First, rituals "enhance the solidarity of the group"—the feeling of stability and connectedness experienced by group members. Second, rituals "build loyalty to the values of the group"—they enflesh what the family believes. Third, rituals "communicate the values of the group to new members"—they both proclaim and train others in the family's core values. And finally, meaningful rituals "create a euphoric sense of well-being for the members of the group." Provided they are healthy rituals, these patterns help to form great families.
The Christian family table
Perhaps nowhere is this clearer than in the experience of the first Christian family, the one we meet on the day of Pentecost in the Book of Acts, chapter 2. It can't have been any easier then than it is now to establish the patterns that family did. First century Palestine was a tumultuous place to live. The wealth of the Roman Empire had spawned a level of consumer materialism never before seen in history. Immigration and employment practices were in massive flux—even the once Jewish Jerusalem was a place where, as Acts 2:9-11 describes it, "Parthians, Medes and Elamites; residents of Mesopotamia, Judea and Cappadocia" and at least ten other hard-to-pronounce countries all came and competed creating increasing complexity and social stress. Politicians were at each other's throats. Wars were being fought. Life swirled fast and furious. People wondered sometimes, as the apostle Peter voiced in Acts 2:40: How do we get out of this sick and stupid culture, or how do we transform it?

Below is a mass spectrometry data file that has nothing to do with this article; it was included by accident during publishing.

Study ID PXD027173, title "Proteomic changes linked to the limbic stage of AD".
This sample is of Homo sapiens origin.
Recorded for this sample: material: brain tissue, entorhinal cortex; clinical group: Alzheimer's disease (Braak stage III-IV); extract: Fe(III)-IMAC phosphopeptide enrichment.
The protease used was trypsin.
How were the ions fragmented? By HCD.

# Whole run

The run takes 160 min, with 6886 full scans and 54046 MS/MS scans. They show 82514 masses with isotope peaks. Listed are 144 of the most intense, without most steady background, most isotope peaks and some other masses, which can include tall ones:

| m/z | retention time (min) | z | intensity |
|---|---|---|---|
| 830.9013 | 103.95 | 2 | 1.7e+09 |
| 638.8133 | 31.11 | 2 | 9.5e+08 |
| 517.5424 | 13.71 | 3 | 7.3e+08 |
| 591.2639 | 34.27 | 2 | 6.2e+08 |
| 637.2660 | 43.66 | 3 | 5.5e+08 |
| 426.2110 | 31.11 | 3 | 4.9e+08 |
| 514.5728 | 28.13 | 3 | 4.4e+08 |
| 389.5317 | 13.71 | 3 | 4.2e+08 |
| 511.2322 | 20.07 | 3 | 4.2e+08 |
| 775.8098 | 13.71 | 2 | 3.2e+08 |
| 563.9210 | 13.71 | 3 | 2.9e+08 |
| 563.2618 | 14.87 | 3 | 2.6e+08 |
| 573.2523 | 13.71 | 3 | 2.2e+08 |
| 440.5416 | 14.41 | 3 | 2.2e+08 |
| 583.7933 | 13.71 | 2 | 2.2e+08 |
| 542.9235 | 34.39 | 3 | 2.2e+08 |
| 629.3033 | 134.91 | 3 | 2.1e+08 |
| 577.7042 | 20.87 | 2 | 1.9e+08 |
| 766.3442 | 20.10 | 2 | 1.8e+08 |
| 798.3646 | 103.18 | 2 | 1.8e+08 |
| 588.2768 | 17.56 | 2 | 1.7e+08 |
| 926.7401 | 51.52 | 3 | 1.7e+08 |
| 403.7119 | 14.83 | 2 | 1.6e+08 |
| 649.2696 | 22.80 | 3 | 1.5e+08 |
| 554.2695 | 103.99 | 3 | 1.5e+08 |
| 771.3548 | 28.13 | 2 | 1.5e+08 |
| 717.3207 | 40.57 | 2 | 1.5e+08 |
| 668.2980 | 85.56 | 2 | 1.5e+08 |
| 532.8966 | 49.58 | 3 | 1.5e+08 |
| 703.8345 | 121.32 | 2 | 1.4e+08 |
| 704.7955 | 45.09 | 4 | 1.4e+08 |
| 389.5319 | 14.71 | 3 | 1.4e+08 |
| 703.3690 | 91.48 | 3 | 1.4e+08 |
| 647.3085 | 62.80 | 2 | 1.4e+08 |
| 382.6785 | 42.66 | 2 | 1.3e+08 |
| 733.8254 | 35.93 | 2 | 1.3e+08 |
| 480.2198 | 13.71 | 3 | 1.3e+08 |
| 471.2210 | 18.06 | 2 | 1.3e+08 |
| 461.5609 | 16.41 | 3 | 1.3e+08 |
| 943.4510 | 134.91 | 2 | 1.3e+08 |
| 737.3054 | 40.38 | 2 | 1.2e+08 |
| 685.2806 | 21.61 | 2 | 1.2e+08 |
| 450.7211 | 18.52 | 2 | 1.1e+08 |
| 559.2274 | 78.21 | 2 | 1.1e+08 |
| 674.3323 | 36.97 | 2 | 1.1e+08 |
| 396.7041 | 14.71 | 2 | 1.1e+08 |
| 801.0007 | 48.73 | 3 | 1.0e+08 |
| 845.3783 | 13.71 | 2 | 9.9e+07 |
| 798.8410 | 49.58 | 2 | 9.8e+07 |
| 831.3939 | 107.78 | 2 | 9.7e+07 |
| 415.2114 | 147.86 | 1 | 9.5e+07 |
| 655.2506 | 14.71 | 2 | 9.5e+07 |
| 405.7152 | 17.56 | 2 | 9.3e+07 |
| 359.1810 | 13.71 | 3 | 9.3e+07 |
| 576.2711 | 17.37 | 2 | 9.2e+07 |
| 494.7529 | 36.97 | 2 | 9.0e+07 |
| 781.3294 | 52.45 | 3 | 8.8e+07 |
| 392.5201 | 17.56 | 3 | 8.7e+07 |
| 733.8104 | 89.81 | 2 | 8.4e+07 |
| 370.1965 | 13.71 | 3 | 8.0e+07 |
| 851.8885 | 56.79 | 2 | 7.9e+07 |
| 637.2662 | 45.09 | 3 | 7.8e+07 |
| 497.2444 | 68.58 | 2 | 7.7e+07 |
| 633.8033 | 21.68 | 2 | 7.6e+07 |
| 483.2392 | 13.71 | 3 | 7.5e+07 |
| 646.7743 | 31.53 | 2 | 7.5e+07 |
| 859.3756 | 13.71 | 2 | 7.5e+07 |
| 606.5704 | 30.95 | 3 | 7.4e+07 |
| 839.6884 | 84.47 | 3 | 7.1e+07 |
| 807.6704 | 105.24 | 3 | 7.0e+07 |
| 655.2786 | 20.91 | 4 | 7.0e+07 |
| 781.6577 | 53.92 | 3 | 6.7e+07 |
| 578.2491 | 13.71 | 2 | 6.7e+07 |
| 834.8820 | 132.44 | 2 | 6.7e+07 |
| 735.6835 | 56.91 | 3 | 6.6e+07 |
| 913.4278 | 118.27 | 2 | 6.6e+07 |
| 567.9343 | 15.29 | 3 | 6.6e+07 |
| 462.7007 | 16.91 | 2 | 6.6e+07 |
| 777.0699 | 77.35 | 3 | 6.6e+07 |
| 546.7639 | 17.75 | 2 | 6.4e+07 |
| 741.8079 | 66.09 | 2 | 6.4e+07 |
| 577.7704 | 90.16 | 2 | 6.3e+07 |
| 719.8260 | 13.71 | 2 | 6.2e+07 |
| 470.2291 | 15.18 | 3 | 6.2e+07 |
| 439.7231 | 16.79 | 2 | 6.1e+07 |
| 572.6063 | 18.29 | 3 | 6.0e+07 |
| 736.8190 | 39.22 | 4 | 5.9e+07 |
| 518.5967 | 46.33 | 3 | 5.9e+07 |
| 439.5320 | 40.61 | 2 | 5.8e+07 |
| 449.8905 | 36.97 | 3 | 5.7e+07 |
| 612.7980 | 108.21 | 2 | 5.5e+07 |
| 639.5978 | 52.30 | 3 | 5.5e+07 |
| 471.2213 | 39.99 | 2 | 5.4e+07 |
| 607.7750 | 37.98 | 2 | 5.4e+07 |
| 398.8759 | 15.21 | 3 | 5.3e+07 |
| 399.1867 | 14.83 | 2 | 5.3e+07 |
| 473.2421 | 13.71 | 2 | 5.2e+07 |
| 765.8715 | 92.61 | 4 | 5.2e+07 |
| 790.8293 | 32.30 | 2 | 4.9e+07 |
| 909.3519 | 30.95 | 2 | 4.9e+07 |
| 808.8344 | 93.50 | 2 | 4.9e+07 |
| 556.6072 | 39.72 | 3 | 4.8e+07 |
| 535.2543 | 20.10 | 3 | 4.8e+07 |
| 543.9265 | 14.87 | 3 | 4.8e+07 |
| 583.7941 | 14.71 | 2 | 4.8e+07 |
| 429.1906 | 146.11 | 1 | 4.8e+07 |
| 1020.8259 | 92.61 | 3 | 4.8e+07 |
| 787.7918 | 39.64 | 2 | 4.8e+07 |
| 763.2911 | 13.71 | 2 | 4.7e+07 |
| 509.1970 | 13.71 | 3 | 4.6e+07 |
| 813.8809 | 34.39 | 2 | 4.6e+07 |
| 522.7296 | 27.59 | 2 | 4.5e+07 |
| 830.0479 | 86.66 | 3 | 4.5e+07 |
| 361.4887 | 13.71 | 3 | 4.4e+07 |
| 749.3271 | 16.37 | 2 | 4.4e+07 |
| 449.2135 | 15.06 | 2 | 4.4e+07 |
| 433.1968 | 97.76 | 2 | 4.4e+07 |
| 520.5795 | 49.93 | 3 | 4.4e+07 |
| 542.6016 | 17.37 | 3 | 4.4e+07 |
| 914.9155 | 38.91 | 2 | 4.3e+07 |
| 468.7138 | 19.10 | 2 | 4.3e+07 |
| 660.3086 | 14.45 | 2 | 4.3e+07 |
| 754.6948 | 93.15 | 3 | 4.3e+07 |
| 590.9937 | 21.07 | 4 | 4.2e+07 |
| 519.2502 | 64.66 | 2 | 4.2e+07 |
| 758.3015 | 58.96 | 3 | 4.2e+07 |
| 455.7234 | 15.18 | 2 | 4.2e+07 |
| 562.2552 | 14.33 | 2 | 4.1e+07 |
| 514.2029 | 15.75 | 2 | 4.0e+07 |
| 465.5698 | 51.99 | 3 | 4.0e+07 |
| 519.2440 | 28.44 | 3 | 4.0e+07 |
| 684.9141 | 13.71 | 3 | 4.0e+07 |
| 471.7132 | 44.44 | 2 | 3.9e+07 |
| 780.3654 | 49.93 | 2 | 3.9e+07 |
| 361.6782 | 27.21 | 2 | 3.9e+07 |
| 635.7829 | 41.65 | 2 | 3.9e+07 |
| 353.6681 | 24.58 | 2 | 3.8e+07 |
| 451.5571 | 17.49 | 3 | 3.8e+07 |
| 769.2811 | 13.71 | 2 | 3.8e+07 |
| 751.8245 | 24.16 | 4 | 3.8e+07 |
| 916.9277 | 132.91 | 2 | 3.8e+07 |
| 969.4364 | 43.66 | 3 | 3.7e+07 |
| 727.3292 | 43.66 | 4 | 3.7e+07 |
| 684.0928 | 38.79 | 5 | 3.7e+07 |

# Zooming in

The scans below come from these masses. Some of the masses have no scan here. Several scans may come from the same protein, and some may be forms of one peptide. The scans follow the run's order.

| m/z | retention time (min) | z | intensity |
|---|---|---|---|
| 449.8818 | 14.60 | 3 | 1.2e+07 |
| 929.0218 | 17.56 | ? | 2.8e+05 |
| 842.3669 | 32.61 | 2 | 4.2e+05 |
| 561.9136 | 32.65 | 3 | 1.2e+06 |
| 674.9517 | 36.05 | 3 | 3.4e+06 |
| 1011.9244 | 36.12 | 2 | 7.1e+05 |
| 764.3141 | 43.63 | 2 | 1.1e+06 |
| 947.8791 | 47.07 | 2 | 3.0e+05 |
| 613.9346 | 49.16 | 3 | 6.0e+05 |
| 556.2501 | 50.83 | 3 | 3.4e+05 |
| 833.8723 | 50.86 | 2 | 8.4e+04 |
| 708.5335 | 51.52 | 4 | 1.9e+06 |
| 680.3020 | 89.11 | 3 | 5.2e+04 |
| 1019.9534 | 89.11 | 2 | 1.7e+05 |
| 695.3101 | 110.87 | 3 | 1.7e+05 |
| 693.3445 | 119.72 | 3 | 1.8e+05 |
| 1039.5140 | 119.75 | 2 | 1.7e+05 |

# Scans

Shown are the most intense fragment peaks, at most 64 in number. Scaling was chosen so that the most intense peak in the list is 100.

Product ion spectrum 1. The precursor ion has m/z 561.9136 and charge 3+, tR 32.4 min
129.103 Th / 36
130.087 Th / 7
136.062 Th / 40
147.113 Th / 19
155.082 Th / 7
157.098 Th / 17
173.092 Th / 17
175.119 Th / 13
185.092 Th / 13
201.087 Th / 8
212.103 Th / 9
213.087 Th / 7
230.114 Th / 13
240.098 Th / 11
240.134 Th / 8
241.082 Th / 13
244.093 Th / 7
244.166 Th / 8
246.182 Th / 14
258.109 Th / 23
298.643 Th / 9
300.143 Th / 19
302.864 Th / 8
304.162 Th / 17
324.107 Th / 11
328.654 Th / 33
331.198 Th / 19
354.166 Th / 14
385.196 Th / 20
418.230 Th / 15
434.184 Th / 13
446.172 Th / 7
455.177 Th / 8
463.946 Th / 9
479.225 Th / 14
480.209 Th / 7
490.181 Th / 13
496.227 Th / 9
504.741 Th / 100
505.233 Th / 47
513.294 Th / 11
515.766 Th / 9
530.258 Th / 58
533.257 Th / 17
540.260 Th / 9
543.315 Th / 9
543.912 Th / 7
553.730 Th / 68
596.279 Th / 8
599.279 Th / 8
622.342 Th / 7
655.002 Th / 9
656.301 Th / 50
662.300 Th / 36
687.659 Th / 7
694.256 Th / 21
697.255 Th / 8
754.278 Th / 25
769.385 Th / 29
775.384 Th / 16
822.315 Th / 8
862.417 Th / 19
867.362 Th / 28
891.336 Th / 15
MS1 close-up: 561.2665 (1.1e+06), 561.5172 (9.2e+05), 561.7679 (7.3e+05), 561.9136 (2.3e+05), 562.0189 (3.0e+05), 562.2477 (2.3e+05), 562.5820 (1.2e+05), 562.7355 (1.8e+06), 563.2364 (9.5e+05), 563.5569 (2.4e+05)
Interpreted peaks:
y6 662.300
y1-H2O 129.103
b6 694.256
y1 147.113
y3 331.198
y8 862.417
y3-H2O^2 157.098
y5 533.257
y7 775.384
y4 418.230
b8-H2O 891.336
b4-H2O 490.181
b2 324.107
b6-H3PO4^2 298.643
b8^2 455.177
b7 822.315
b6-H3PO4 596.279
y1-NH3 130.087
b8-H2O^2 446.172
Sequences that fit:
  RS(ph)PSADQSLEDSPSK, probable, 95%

Sound familiar at all?
And yet, somehow, amidst this environment, the God of love built an absolutely incredible family—an imperfect one for sure—but one that God has used to transform cultures at their sick and stupid places, and to bless so many people, all the way down to many of us who stand here today. As near as I can figure it, there were four particular rituals the first followers of Jesus observed that became, in a sense, like the four legs of the Christian Family Table. Each one is worth considering, I think.